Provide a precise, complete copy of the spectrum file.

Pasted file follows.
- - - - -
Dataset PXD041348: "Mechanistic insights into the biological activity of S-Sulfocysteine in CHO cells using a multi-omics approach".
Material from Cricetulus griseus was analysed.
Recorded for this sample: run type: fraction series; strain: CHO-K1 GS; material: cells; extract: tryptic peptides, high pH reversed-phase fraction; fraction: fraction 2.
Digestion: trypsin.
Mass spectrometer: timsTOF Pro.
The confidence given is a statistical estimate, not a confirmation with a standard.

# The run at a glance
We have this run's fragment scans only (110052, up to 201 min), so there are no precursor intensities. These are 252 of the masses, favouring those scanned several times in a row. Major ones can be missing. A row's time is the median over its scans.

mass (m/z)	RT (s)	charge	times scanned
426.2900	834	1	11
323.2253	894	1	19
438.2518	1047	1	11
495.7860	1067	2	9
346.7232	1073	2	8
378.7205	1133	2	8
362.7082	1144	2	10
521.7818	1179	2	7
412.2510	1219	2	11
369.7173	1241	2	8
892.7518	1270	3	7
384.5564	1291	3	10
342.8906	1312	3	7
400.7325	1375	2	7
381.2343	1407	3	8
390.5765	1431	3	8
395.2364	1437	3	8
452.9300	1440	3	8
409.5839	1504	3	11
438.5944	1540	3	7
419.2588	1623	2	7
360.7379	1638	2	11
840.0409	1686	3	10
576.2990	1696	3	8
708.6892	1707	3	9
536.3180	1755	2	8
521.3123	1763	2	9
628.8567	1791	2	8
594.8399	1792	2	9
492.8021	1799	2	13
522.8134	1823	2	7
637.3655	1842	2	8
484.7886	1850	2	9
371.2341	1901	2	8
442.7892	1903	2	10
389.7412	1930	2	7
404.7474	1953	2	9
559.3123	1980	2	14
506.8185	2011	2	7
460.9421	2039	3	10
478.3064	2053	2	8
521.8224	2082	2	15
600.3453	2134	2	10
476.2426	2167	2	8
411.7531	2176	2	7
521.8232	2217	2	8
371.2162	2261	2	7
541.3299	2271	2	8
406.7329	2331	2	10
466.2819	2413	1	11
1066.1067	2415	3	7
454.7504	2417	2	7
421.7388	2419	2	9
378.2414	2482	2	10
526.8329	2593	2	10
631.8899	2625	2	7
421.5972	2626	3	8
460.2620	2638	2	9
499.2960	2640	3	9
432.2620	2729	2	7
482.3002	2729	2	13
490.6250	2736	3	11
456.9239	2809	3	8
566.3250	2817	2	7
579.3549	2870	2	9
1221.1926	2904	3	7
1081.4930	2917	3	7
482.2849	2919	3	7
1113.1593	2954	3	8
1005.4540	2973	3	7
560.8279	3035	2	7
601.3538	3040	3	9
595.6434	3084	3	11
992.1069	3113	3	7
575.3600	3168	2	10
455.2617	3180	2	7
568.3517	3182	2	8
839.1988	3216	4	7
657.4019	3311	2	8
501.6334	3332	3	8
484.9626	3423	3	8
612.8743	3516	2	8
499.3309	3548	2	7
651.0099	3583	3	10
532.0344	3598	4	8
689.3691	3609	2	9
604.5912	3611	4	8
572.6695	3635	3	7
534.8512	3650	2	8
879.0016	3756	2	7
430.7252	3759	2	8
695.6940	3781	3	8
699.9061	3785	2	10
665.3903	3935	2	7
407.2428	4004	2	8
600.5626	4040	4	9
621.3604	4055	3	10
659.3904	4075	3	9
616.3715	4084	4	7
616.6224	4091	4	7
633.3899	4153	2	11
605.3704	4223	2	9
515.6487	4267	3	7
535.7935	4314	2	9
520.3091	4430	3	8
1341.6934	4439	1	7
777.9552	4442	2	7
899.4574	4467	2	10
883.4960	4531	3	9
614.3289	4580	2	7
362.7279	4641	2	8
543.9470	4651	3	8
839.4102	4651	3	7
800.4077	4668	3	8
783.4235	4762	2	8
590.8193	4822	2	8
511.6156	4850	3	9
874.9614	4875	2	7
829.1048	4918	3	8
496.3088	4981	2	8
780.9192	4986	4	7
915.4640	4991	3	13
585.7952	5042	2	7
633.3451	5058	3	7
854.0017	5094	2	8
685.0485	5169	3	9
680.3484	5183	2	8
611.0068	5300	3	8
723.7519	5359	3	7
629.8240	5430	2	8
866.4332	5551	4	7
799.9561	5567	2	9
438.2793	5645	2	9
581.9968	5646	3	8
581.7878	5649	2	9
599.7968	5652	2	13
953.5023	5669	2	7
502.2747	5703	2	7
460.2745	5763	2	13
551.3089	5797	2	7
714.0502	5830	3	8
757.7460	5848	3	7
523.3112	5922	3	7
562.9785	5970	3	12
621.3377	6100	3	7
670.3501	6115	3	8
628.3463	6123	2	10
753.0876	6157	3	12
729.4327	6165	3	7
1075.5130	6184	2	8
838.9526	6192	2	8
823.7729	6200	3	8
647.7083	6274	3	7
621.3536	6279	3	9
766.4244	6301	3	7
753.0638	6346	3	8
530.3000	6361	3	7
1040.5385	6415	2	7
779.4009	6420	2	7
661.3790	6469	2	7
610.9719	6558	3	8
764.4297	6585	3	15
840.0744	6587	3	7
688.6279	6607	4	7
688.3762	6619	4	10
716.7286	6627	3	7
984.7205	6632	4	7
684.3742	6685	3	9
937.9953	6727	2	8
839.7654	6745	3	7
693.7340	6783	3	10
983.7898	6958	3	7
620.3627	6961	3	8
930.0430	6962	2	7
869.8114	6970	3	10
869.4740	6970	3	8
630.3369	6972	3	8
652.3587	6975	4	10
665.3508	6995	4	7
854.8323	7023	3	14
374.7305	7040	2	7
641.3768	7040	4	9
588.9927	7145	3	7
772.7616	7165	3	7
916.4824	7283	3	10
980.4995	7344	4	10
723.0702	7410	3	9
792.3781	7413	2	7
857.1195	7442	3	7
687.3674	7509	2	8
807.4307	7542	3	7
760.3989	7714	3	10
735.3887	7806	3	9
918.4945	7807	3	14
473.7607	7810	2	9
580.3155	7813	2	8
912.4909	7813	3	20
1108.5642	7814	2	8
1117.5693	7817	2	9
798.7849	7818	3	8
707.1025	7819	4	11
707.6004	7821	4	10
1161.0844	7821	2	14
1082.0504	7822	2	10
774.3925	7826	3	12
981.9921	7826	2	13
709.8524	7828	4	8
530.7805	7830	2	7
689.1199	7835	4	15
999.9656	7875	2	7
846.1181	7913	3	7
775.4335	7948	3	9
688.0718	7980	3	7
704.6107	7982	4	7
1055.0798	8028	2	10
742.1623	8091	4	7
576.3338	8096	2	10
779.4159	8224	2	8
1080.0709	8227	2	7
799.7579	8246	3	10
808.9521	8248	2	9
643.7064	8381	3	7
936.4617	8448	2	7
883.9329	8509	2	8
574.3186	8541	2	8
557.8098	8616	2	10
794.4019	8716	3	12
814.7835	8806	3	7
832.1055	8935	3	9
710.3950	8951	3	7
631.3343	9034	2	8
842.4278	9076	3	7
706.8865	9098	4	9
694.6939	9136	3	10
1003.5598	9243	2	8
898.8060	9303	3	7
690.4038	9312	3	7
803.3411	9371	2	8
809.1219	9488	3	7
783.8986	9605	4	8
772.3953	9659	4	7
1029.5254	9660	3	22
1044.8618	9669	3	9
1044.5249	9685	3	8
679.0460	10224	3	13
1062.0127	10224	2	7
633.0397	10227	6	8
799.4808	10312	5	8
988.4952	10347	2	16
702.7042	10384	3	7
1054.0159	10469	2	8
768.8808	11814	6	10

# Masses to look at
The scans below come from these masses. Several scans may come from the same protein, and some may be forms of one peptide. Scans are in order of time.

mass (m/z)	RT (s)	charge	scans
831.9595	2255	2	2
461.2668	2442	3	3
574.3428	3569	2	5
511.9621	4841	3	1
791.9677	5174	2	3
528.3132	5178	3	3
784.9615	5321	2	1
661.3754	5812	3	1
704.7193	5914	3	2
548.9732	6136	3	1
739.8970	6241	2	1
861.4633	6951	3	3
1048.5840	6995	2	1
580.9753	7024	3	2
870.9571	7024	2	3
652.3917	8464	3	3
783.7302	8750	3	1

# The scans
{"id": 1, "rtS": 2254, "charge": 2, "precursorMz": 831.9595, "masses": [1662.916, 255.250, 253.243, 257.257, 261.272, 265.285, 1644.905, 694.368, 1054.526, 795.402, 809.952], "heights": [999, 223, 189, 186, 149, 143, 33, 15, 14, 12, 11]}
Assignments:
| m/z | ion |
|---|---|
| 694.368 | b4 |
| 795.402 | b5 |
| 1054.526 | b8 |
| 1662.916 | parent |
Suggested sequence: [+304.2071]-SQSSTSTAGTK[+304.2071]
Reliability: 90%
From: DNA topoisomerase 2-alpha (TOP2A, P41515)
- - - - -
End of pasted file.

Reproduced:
Dataset PXD041348: "Mechanistic insights into the biological activity of S-Sulfocysteine in CHO cells using a multi-omics approach".
Material from Cricetulus griseus was analysed.
Recorded for this sample: run type: fraction series; strain: CHO-K1 GS; material: cells; extract: tryptic peptides, high pH reversed-phase fraction; fraction: fraction 2.
Digestion: trypsin.
Mass spectrometer: timsTOF Pro.
The confidence given is a statistical estimate, not a confirmation with a standard.

# The run at a glance
We have this run's fragment scans only (110052, up to 201 min), so there are no precursor intensities. These are 252 of the masses, favouring those scanned several times in a row. Major ones can be missing. A row's time is the median over its scans.

mass (m/z)	RT (s)	charge	times scanned
426.2900	834	1	11
323.2253	894	1	19
438.2518	1047	1	11
495.7860	1067	2	9
346.7232	1073	2	8
378.7205	1133	2	8
362.7082	1144	2	10
521.7818	1179	2	7
412.2510	1219	2	11
369.7173	1241	2	8
892.7518	1270	3	7
384.5564	1291	3	10
342.8906	1312	3	7
400.7325	1375	2	7
381.2343	1407	3	8
390.5765	1431	3	8
395.2364	1437	3	8
452.9300	1440	3	8
409.5839	1504	3	11
438.5944	1540	3	7
419.2588	1623	2	7
360.7379	1638	2	11
840.0409	1686	3	10
576.2990	1696	3	8
708.6892	1707	3	9
536.3180	1755	2	8
521.3123	1763	2	9
628.8567	1791	2	8
594.8399	1792	2	9
492.8021	1799	2	13
522.8134	1823	2	7
637.3655	1842	2	8
484.7886	1850	2	9
371.2341	1901	2	8
442.7892	1903	2	10
389.7412	1930	2	7
404.7474	1953	2	9
559.3123	1980	2	14
506.8185	2011	2	7
460.9421	2039	3	10
478.3064	2053	2	8
521.8224	2082	2	15
600.3453	2134	2	10
476.2426	2167	2	8
411.7531	2176	2	7
521.8232	2217	2	8
371.2162	2261	2	7
541.3299	2271	2	8
406.7329	2331	2	10
466.2819	2413	1	11
1066.1067	2415	3	7
454.7504	2417	2	7
421.7388	2419	2	9
378.2414	2482	2	10
526.8329	2593	2	10
631.8899	2625	2	7
421.5972	2626	3	8
460.2620	2638	2	9
499.2960	2640	3	9
432.2620	2729	2	7
482.3002	2729	2	13
490.6250	2736	3	11
456.9239	2809	3	8
566.3250	2817	2	7
579.3549	2870	2	9
1221.1926	2904	3	7
1081.4930	2917	3	7
482.2849	2919	3	7
1113.1593	2954	3	8
1005.4540	2973	3	7
560.8279	3035	2	7
601.3538	3040	3	9
595.6434	3084	3	11
992.1069	3113	3	7
575.3600	3168	2	10
455.2617	3180	2	7
568.3517	3182	2	8
839.1988	3216	4	7
657.4019	3311	2	8
501.6334	3332	3	8
484.9626	3423	3	8
612.8743	3516	2	8
499.3309	3548	2	7
651.0099	3583	3	10
532.0344	3598	4	8
689.3691	3609	2	9
604.5912	3611	4	8
572.6695	3635	3	7
534.8512	3650	2	8
879.0016	3756	2	7
430.7252	3759	2	8
695.6940	3781	3	8
699.9061	3785	2	10
665.3903	3935	2	7
407.2428	4004	2	8
600.5626	4040	4	9
621.3604	4055	3	10
659.3904	4075	3	9
616.3715	4084	4	7
616.6224	4091	4	7
633.3899	4153	2	11
605.3704	4223	2	9
515.6487	4267	3	7
535.7935	4314	2	9
520.3091	4430	3	8
1341.6934	4439	1	7
777.9552	4442	2	7
899.4574	4467	2	10
883.4960	4531	3	9
614.3289	4580	2	7
362.7279	4641	2	8
543.9470	4651	3	8
839.4102	4651	3	7
800.4077	4668	3	8
783.4235	4762	2	8
590.8193	4822	2	8
511.6156	4850	3	9
874.9614	4875	2	7
829.1048	4918	3	8
496.3088	4981	2	8
780.9192	4986	4	7
915.4640	4991	3	13
585.7952	5042	2	7
633.3451	5058	3	7
854.0017	5094	2	8
685.0485	5169	3	9
680.3484	5183	2	8
611.0068	5300	3	8
723.7519	5359	3	7
629.8240	5430	2	8
866.4332	5551	4	7
799.9561	5567	2	9
438.2793	5645	2	9
581.9968	5646	3	8
581.7878	5649	2	9
599.7968	5652	2	13
953.5023	5669	2	7
502.2747	5703	2	7
460.2745	5763	2	13
551.3089	5797	2	7
714.0502	5830	3	8
757.7460	5848	3	7
523.3112	5922	3	7
562.9785	5970	3	12
621.3377	6100	3	7
670.3501	6115	3	8
628.3463	6123	2	10
753.0876	6157	3	12
729.4327	6165	3	7
1075.5130	6184	2	8
838.9526	6192	2	8
823.7729	6200	3	8
647.7083	6274	3	7
621.3536	6279	3	9
766.4244	6301	3	7
753.0638	6346	3	8
530.3000	6361	3	7
1040.5385	6415	2	7
779.4009	6420	2	7
661.3790	6469	2	7
610.9719	6558	3	8
764.4297	6585	3	15
840.0744	6587	3	7
688.6279	6607	4	7
688.3762	6619	4	10
716.7286	6627	3	7
984.7205	6632	4	7
684.3742	6685	3	9
937.9953	6727	2	8
839.7654	6745	3	7
693.7340	6783	3	10
983.7898	6958	3	7
620.3627	6961	3	8
930.0430	6962	2	7
869.8114	6970	3	10
869.4740	6970	3	8
630.3369	6972	3	8
652.3587	6975	4	10
665.3508	6995	4	7
854.8323	7023	3	14
374.7305	7040	2	7
641.3768	7040	4	9
588.9927	7145	3	7
772.7616	7165	3	7
916.4824	7283	3	10
980.4995	7344	4	10
723.0702	7410	3	9
792.3781	7413	2	7
857.1195	7442	3	7
687.3674	7509	2	8
807.4307	7542	3	7
760.3989	7714	3	10
735.3887	7806	3	9
918.4945	7807	3	14
473.7607	7810	2	9
580.3155	7813	2	8
912.4909	7813	3	20
1108.5642	7814	2	8
1117.5693	7817	2	9
798.7849	7818	3	8
707.1025	7819	4	11
707.6004	7821	4	10
1161.0844	7821	2	14
1082.0504	7822	2	10
774.3925	7826	3	12
981.9921	7826	2	13
709.8524	7828	4	8
530.7805	7830	2	7
689.1199	7835	4	15
999.9656	7875	2	7
846.1181	7913	3	7
775.4335	7948	3	9
688.0718	7980	3	7
704.6107	7982	4	7
1055.0798	8028	2	10
742.1623	8091	4	7
576.3338	8096	2	10
779.4159	8224	2	8
1080.0709	8227	2	7
799.7579	8246	3	10
808.9521	8248	2	9
643.7064	8381	3	7
936.4617	8448	2	7
883.9329	8509	2	8
574.3186	8541	2	8
557.8098	8616	2	10
794.4019	8716	3	12
814.7835	8806	3	7
832.1055	8935	3	9
710.3950	8951	3	7
631.3343	9034	2	8
842.4278	9076	3	7
706.8865	9098	4	9
694.6939	9136	3	10
1003.5598	9243	2	8
898.8060	9303	3	7
690.4038	9312	3	7
803.3411	9371	2	8
809.1219	9488	3	7
783.8986	9605	4	8
772.3953	9659	4	7
1029.5254	9660	3	22
1044.8618	9669	3	9
1044.5249	9685	3	8
679.0460	10224	3	13
1062.0127	10224	2	7
633.0397	10227	6	8
799.4808	10312	5	8
988.4952	10347	2	16
702.7042	10384	3	7
1054.0159	10469	2	8
768.8808	11814	6	10

# Masses to look at
The scans below come from these masses. Several scans may come from the same protein, and some may be forms of one peptide. Scans are in order of time.

mass (m/z)	RT (s)	charge	scans
831.9595	2255	2	2
461.2668	2442	3	3
574.3428	3569	2	5
511.9621	4841	3	1
791.9677	5174	2	3
528.3132	5178	3	3
784.9615	5321	2	1
661.3754	5812	3	1
704.7193	5914	3	2
548.9732	6136	3	1
739.8970	6241	2	1
861.4633	6951	3	3
1048.5840	6995	2	1
580.9753	7024	3	2
870.9571	7024	2	3
652.3917	8464	3	3
783.7302	8750	3	1

# The scans
{"id": 1, "rtS": 2254, "charge": 2, "precursorMz": 831.9595, "masses": [1662.916, 255.250, 253.243, 257.257, 261.272, 265.285, 1644.905, 694.368, 1054.526, 795.402, 809.952], "heights": [999, 223, 189, 186, 149, 143, 33, 15, 14, 12, 11]}
Assignments:
| m/z | ion |
|---|---|
| 694.368 | b4 |
| 795.402 | b5 |
| 1054.526 | b8 |
| 1662.916 | parent |
Suggested sequence: [+304.2071]-SQSSTSTAGTK[+304.2071]
Reliability: 90%
From: DNA topoisomerase 2-alpha (TOP2A, P41515)